Is the government about to do a U-turn on Sustainable Drainage Systems (SuDS)? Further consultation, recently released by Defra and DCLG on an alternative to the Flood and Water Management Act’s proposals for sustainable drainage, certainly suggests so.
A further consultation document, recently released by the Department for Food and Rural Affairs and Department for Communities and Local Government on an alternatives to the Flood & Water Management Act’s proposals for sustainable drainage, certainly suggests so.
So has industry lobbying to prevent a separate drainage consenting process led to an alternative consultation offering, which does little to implement Sir Michael Pitt’s recommendations to reduce flood risk? Or was it the realisation that the original plan cost too much?
The Pitt report had identified that effectively maintaining drainage systems was essential for reducing flood risk. It proposed that the SuDS Approving Bodies (SABs), should be responsible for the adoption and maintenance of systems in perpetuity. This had huge cost implications - there would have had to be a charge for the service, or a tax applied.
The consultation could now see the proposed SABs scrapped - surface water drainage will continue to be approved under the existing planning system. Secondly, no single body would be responsible for the adoption and maintenance of SuDS.
So industry concerns seem to have at last been heard. If the separate consenting regime is not introduced, SuDS will not be placed above all other material planning considerations, as developers had feared, and there will be no increase in development risk, cost and programme.
What about planning authorities, though? Some will be breathing a sigh of relief that they probably won’t be establishing new systems or adopting SuDS in perpetuity. However, the local authorities which have established SABs and started adopting systems must be wondering what the last two years were all about.
Without SABs, will local authorities get the power they need to ensure that sustainable drainage systems are delivered for new developments? The consultation suggests that planning policy will be strengthened, allowing decision makers to give increased weight to the provision of SuDS. Planning guidance will be amended to reflect the requirements of the draft National Standards.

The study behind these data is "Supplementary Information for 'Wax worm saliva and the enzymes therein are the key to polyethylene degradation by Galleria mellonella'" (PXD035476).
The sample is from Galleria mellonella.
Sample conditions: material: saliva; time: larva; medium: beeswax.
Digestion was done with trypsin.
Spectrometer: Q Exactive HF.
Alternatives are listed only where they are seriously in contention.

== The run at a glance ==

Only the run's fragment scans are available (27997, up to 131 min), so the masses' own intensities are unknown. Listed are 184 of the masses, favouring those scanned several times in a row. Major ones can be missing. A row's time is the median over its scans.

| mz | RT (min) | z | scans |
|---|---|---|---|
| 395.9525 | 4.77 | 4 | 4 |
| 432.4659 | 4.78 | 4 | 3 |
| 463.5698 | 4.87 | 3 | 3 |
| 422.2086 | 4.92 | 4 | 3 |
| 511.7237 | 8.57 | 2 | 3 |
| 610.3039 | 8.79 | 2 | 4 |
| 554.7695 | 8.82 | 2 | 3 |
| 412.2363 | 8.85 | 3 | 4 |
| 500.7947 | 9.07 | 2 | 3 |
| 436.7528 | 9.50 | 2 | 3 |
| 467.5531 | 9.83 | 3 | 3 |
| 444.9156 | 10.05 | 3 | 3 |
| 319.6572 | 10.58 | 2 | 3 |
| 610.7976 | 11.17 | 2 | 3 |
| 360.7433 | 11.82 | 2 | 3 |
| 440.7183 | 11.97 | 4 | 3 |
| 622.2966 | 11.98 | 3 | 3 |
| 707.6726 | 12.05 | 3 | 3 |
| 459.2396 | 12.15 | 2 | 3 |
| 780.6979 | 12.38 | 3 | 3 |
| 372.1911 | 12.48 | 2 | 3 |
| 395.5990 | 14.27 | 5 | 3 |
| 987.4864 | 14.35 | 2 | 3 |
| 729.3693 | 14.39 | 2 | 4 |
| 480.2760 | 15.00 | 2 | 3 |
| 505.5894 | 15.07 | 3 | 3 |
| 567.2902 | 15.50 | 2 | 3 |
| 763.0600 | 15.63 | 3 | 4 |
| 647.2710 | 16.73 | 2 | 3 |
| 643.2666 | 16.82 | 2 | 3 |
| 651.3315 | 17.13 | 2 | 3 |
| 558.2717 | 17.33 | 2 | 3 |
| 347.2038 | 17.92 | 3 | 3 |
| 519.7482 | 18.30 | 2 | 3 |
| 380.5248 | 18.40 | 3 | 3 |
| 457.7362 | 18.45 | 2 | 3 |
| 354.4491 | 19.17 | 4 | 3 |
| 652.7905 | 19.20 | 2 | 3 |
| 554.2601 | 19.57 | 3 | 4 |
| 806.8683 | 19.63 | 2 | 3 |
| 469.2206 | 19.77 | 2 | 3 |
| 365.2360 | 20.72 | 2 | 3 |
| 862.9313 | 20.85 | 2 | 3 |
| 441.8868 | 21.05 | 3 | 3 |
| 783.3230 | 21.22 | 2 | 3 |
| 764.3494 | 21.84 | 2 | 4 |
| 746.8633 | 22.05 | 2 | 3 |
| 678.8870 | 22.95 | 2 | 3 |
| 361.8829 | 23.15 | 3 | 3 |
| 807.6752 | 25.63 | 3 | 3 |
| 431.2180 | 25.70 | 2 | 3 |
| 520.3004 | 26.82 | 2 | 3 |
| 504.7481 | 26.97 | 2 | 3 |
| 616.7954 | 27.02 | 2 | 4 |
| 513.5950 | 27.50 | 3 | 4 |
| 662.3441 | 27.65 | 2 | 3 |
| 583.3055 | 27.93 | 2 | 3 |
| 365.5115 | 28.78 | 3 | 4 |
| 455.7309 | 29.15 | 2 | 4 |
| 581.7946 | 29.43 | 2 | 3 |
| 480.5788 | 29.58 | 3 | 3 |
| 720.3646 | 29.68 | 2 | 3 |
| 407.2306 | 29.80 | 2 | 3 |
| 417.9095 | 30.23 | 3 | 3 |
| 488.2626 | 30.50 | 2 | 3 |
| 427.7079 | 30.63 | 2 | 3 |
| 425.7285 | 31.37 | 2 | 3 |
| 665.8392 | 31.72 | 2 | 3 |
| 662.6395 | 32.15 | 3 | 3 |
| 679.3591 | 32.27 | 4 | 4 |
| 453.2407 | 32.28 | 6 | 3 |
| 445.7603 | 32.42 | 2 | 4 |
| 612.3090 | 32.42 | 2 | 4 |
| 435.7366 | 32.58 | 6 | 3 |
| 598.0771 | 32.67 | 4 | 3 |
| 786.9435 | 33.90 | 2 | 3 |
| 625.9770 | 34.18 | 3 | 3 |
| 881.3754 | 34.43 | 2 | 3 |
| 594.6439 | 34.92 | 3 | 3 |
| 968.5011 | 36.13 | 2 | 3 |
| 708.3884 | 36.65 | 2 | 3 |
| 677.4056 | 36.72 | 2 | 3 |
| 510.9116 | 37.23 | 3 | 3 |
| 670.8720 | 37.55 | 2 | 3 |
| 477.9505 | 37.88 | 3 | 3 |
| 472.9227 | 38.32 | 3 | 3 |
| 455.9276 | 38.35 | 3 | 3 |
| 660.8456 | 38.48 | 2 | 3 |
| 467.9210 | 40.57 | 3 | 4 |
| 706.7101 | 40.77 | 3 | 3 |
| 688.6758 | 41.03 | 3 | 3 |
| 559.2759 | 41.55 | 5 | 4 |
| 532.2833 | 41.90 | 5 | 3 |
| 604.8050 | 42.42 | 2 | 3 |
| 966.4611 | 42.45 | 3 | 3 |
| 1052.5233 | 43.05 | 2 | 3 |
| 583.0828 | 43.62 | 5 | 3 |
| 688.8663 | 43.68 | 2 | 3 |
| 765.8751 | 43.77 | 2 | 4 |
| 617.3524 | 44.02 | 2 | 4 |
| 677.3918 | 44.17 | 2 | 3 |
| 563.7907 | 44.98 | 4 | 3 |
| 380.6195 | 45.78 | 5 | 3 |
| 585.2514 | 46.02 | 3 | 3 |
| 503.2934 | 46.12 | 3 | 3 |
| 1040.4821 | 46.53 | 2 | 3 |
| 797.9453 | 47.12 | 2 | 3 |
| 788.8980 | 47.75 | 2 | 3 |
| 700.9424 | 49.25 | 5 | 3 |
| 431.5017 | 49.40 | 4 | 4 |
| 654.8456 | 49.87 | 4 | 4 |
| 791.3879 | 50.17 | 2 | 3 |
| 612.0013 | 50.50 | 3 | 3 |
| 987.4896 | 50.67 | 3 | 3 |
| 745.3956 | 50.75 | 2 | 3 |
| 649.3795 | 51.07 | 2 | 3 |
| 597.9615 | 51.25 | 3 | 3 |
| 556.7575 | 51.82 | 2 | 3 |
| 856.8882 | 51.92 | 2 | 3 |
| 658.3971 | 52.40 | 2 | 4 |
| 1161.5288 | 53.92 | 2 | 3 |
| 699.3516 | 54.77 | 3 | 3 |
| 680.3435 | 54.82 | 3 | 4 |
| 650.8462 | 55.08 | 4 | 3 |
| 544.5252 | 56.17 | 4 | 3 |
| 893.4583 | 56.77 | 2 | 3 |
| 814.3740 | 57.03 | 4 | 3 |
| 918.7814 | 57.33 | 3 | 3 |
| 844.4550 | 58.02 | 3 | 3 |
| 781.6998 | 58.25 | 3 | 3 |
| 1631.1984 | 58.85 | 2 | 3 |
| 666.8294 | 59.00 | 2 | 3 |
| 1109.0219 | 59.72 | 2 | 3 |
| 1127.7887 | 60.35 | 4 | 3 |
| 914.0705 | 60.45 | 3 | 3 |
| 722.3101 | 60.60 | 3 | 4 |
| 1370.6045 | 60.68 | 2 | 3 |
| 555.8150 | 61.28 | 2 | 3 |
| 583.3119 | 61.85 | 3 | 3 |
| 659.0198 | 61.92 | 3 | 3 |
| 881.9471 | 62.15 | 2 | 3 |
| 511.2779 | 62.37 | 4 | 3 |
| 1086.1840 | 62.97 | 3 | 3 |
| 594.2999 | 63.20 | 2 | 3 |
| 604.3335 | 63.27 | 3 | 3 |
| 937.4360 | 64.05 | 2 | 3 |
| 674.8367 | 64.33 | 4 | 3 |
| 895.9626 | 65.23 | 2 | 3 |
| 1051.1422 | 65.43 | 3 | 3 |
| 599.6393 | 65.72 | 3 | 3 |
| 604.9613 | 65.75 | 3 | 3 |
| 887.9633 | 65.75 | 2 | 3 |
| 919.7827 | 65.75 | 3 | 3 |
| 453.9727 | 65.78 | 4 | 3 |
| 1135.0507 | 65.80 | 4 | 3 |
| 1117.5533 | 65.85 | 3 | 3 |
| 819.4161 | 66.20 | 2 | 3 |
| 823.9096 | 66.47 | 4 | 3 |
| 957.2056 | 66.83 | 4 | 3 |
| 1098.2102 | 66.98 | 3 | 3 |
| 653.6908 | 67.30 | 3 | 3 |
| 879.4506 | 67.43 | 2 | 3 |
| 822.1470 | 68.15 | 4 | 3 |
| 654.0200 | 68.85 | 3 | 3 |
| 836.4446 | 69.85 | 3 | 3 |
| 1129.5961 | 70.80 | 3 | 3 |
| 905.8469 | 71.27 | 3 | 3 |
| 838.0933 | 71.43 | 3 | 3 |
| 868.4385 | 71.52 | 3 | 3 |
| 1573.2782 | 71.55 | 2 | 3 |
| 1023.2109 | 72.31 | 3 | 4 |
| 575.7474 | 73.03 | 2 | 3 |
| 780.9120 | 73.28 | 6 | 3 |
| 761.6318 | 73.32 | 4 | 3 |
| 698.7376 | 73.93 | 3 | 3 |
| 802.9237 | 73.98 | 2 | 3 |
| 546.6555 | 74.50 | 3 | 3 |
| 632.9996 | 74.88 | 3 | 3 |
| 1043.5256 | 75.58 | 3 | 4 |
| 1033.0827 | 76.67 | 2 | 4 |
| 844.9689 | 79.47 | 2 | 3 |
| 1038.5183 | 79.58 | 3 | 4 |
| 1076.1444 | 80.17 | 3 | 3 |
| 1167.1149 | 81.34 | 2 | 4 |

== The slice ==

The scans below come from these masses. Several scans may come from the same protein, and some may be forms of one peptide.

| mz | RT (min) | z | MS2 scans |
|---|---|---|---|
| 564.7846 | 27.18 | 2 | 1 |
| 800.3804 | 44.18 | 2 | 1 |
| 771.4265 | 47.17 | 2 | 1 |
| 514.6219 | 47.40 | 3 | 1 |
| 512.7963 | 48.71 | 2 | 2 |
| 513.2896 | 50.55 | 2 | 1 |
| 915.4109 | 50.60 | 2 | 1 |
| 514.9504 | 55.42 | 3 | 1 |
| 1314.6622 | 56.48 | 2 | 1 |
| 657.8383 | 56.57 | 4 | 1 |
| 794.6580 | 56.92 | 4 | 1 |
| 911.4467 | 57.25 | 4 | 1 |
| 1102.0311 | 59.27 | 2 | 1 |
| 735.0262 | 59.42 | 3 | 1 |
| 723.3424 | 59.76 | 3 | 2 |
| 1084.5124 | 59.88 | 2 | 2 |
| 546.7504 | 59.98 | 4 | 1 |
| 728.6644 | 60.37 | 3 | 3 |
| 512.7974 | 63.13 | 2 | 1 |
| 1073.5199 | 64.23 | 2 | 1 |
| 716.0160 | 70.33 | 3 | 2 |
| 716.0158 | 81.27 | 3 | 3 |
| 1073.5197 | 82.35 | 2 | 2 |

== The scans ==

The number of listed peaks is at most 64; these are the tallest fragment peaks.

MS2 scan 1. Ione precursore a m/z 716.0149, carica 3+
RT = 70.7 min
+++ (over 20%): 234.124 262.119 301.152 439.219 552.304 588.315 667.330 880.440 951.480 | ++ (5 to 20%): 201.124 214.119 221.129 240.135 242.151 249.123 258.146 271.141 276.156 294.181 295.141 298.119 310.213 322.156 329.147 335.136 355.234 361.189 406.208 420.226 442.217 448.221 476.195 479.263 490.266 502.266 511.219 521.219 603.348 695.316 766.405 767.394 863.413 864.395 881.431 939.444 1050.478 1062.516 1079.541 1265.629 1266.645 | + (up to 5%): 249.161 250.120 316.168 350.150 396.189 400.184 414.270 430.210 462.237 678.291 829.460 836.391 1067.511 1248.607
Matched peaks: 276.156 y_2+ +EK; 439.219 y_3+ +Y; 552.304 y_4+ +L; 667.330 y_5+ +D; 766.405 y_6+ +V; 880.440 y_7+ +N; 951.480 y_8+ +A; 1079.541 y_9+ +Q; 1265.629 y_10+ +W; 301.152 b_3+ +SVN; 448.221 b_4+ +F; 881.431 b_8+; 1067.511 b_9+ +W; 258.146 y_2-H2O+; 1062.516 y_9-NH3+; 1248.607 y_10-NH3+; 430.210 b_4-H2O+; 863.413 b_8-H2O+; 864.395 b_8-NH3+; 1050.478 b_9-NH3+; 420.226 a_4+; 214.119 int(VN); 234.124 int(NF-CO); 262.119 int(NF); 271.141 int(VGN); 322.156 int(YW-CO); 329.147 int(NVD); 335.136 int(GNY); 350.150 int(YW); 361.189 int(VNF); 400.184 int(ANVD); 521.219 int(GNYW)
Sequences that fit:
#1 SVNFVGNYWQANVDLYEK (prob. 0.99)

However, minor developments (nine houses or less and equivalent non-residential uses) will not be subject to the proposed changes. For major developments, the provision and implementation of SuDS will ultimately only be controlled by planning conditions. The consultation document also expressly states that the planning authority can choose not to apply conditions for SuDS implementation on sites where it considers that maintenance costs affect development viability.
For SuDS maintenance, it will be up to developers to propose a suitable mechanism for the lifetime of the scheme. The cost of this should not be passed on to the homeowner. So, in future, we may see an increase in private drainage systems and “orphaned SuDS” which don’t fit the adoptable model of local authorities, water companies or the management company.
The good news is that water industry regulator Ofwat has been given powers under the Water Act 2014 to require water companies to lower household charges where surface water is managed by SuDS systems.
Unsurprisingly, with a general election looming, the government is unwilling to be seen to increase tax or charges on home owners. So is the only way out to scrap the SAB idea?
- Daniel Hayes is director of civil engineering at Peter Brett Associates